Date

2016

Document Type

Dissertation

Degree

Doctor of Philosophy

Department

Earth and Environmental Sciences

First Adviser

Felzer, Benjamin S.

Other advisers/committee members

Sahagian, Dork; Hargreaves, Bruce; Paw U, Kyaw Tha

Abstract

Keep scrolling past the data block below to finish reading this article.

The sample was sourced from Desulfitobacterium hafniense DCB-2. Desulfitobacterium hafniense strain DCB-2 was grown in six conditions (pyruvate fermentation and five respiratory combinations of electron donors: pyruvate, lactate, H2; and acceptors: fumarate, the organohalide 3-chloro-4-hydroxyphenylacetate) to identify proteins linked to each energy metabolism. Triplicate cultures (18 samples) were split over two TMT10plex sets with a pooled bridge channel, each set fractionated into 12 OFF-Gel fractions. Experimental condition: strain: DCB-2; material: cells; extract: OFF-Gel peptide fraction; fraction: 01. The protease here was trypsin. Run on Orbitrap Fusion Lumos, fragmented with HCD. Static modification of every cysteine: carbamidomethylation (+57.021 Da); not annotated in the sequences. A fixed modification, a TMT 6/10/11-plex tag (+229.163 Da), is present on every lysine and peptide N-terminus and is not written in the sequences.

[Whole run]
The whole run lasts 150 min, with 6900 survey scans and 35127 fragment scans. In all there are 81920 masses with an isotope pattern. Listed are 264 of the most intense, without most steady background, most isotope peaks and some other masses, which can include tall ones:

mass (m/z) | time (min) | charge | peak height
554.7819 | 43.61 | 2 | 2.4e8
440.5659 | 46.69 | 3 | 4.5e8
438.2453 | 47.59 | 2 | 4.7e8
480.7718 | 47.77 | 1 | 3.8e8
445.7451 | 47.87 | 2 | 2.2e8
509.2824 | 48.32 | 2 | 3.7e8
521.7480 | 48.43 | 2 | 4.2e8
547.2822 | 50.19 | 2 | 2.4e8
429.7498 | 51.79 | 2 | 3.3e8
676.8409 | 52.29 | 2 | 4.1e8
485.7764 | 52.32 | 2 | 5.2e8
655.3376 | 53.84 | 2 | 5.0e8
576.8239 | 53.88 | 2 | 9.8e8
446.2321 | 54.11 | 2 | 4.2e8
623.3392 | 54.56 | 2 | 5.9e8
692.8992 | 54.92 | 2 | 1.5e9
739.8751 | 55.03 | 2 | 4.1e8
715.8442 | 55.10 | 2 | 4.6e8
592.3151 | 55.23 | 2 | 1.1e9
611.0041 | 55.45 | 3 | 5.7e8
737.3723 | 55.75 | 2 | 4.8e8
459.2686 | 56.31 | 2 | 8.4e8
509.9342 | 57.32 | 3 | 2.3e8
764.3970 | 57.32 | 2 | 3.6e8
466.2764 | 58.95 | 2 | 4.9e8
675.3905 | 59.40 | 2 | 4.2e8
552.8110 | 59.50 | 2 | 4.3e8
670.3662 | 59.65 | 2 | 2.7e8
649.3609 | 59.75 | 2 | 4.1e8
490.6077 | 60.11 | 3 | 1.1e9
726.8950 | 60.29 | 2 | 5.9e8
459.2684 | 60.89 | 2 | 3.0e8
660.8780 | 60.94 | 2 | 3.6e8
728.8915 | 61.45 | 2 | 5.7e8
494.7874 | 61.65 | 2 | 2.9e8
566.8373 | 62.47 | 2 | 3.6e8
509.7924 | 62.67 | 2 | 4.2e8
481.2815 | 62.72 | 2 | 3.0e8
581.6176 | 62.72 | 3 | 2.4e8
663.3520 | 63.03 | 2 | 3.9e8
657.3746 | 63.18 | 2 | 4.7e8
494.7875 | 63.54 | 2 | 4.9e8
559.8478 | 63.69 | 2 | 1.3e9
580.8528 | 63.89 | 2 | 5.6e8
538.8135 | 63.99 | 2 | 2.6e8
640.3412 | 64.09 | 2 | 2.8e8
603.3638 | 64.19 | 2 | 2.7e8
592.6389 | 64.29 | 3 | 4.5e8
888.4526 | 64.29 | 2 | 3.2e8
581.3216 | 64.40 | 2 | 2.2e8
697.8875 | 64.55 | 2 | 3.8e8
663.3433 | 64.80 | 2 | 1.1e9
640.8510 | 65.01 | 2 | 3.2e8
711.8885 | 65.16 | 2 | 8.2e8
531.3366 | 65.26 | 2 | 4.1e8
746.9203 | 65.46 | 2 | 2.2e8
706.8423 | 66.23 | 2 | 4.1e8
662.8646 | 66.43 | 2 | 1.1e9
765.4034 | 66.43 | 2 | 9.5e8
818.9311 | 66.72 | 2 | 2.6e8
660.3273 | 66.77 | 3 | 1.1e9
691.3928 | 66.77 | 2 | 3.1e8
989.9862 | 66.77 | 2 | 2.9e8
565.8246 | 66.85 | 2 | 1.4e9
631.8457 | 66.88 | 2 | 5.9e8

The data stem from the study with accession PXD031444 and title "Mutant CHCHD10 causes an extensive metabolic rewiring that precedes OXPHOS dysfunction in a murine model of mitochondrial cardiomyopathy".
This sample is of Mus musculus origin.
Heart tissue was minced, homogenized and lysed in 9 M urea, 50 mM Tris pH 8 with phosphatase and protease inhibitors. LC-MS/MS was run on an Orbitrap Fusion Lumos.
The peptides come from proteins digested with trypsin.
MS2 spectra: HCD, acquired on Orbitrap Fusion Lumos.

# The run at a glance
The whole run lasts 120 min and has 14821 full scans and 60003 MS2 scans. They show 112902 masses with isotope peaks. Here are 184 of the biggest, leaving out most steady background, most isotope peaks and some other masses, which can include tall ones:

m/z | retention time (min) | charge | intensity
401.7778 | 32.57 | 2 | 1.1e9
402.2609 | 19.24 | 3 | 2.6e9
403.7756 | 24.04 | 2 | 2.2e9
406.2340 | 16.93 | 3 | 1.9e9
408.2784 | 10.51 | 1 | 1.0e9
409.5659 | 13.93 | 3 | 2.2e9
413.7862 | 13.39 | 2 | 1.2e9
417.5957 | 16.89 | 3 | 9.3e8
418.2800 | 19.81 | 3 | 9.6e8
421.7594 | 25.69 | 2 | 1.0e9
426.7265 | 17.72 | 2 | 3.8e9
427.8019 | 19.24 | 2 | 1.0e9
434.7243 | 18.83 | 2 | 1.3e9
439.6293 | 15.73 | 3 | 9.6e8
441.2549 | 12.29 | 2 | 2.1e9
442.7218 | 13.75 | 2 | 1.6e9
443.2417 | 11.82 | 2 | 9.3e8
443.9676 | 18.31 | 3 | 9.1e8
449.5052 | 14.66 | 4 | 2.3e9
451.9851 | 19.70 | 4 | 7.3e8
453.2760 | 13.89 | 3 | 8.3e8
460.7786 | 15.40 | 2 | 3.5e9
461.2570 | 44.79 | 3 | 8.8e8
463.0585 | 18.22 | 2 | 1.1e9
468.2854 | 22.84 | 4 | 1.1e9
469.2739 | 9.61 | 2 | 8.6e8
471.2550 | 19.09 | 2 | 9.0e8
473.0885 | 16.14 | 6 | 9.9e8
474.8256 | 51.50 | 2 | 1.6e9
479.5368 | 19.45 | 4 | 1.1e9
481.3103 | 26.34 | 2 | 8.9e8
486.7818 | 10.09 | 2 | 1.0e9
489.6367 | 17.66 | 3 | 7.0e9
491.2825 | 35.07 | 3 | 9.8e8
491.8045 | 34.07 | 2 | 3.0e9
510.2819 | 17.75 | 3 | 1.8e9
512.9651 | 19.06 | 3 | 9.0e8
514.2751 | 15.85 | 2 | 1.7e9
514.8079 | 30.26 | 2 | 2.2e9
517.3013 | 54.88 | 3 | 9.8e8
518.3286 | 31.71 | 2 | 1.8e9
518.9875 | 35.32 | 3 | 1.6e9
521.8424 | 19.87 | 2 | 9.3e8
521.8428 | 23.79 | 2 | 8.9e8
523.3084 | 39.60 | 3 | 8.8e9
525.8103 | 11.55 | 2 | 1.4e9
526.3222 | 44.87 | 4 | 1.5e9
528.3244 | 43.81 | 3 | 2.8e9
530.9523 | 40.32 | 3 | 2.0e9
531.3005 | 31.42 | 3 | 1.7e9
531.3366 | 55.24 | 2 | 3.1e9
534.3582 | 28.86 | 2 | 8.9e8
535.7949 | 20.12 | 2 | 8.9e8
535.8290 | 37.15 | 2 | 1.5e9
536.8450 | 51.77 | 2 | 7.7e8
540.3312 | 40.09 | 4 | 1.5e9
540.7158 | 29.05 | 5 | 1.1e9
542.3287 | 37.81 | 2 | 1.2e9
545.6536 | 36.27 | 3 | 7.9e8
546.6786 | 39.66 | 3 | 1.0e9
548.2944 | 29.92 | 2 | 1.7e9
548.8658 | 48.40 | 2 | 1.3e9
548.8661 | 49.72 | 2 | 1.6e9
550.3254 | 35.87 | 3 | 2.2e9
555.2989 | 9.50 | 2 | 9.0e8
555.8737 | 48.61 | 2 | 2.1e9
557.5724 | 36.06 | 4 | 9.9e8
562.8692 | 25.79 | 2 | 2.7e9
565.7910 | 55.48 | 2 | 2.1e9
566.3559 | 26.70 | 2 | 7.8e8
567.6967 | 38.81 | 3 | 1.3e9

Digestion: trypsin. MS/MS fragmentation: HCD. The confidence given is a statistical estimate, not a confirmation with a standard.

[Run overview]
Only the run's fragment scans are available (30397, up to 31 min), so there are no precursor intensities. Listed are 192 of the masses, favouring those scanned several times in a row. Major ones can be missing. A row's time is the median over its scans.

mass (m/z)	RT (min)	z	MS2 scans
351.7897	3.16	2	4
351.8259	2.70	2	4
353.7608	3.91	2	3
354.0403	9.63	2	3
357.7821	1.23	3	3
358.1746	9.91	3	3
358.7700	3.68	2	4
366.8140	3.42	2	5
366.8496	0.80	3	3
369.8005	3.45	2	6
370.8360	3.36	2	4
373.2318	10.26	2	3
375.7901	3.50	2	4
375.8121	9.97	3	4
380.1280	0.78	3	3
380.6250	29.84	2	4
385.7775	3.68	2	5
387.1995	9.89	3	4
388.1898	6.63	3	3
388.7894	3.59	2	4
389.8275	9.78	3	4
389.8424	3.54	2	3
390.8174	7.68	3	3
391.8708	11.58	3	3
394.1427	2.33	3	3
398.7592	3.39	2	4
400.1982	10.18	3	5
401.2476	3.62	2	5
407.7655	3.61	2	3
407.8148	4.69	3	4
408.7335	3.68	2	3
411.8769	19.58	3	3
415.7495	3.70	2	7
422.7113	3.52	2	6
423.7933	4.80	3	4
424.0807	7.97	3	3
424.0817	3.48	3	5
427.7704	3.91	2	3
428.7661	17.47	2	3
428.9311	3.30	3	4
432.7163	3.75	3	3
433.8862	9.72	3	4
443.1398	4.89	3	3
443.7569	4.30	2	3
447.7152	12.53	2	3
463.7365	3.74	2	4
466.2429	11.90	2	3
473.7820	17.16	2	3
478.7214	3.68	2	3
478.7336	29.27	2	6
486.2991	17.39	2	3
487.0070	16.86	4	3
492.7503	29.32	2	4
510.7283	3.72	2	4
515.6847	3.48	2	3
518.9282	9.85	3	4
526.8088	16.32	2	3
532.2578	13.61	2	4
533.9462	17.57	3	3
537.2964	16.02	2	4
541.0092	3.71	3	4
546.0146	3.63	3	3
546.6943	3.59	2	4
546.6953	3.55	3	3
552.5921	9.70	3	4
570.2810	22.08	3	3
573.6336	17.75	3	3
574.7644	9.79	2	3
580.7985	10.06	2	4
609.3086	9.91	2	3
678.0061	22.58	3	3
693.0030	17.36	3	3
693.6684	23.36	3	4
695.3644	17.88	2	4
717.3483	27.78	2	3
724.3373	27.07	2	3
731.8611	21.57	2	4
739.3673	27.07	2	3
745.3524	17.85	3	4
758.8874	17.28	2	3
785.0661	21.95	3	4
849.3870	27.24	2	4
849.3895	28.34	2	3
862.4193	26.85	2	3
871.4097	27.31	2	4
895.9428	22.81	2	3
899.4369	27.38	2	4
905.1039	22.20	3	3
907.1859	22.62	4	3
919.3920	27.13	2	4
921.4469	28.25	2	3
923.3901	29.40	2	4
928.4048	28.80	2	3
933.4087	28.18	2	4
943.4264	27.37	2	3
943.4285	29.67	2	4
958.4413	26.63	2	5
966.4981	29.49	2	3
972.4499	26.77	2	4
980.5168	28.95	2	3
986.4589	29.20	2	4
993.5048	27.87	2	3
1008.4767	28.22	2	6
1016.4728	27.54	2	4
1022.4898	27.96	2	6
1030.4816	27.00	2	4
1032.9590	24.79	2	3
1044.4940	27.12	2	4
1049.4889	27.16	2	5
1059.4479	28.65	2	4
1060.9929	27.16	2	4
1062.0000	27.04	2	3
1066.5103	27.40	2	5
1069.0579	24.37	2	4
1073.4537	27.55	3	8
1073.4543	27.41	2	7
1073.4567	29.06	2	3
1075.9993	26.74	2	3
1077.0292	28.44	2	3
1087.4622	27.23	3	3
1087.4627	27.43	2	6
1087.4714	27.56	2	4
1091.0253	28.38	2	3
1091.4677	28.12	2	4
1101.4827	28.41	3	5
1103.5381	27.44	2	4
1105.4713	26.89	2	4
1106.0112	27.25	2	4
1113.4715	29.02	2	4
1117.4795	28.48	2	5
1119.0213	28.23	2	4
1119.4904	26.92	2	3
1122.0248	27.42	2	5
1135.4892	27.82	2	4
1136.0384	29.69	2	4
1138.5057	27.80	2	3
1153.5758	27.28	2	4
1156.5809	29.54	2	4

The search for predictability within complex environmental noise has been one of the fundamental challenges in understanding the dynamic but self-regulating behaviors of biotic-abiotic interactions. Based on the concept of information theory, the Colwell index provides an interpretable and simple measure of predictability, and has been used extensively to facilitate the quantifications of recurrent likelihood in metric and non-metric data series. This dissertation characterizes the spatial patterns of predictability for precipitation means and extremes across the conterminous United States (US), evaluates the temporal patterns of precipitation predictability under various climate change scenarios, and provides a synthesized framework illustrating the experiences, uncertainties, and opportunities associated with the applications of the Colwell index. It is demonstrated that monthly mean precipitation and duration-based dry and wet extremes are generally highly variable in the East compared to those in the West, while the reversed spatial pattern is observed for intensity-based wetness indices, except along the Pacific Northwest coast. It is thus inferred that over much of the US landscape, variations of monthly mean precipitation are driven by variations in precipitation occurrences rather than the intensity of infrequent heavy rainfall. Furthermore, based on monthly normalized precipitation data from the Coupled Model Intercomparison Project Phase 5 (CMIP5) multi-model ensemble, clear regional hotspots of future changes in precipitation predictability are identified for the conterminous US. Importantly, these hotspots coincide with regions where CMIP5 model ensembles show little change in total precipitation. As such, decision-makers are advised to not rely solely on future total precipitation as an indicator of water resources and availability. Moreover, the Colwell index represents a useful tool for supplementing traditional estimates of regularity and periodicity, and helps answer fundamental biological questions such as how important is climate and resource predictability to adaptation and evolution. However, future studies utilizing the Colwell index must provide explicit and methodologically consistent data handling decisions to justify the relevancy of the calculated predictability to the context of the study, which has not generally been made available in past studies. The work presented in this dissertation represents a solid starting point for a more meaningful classification and interpretation of environmental predictability, which in turn, could fundamentally underpin the need for scientifically sound investigations of climate change impacts.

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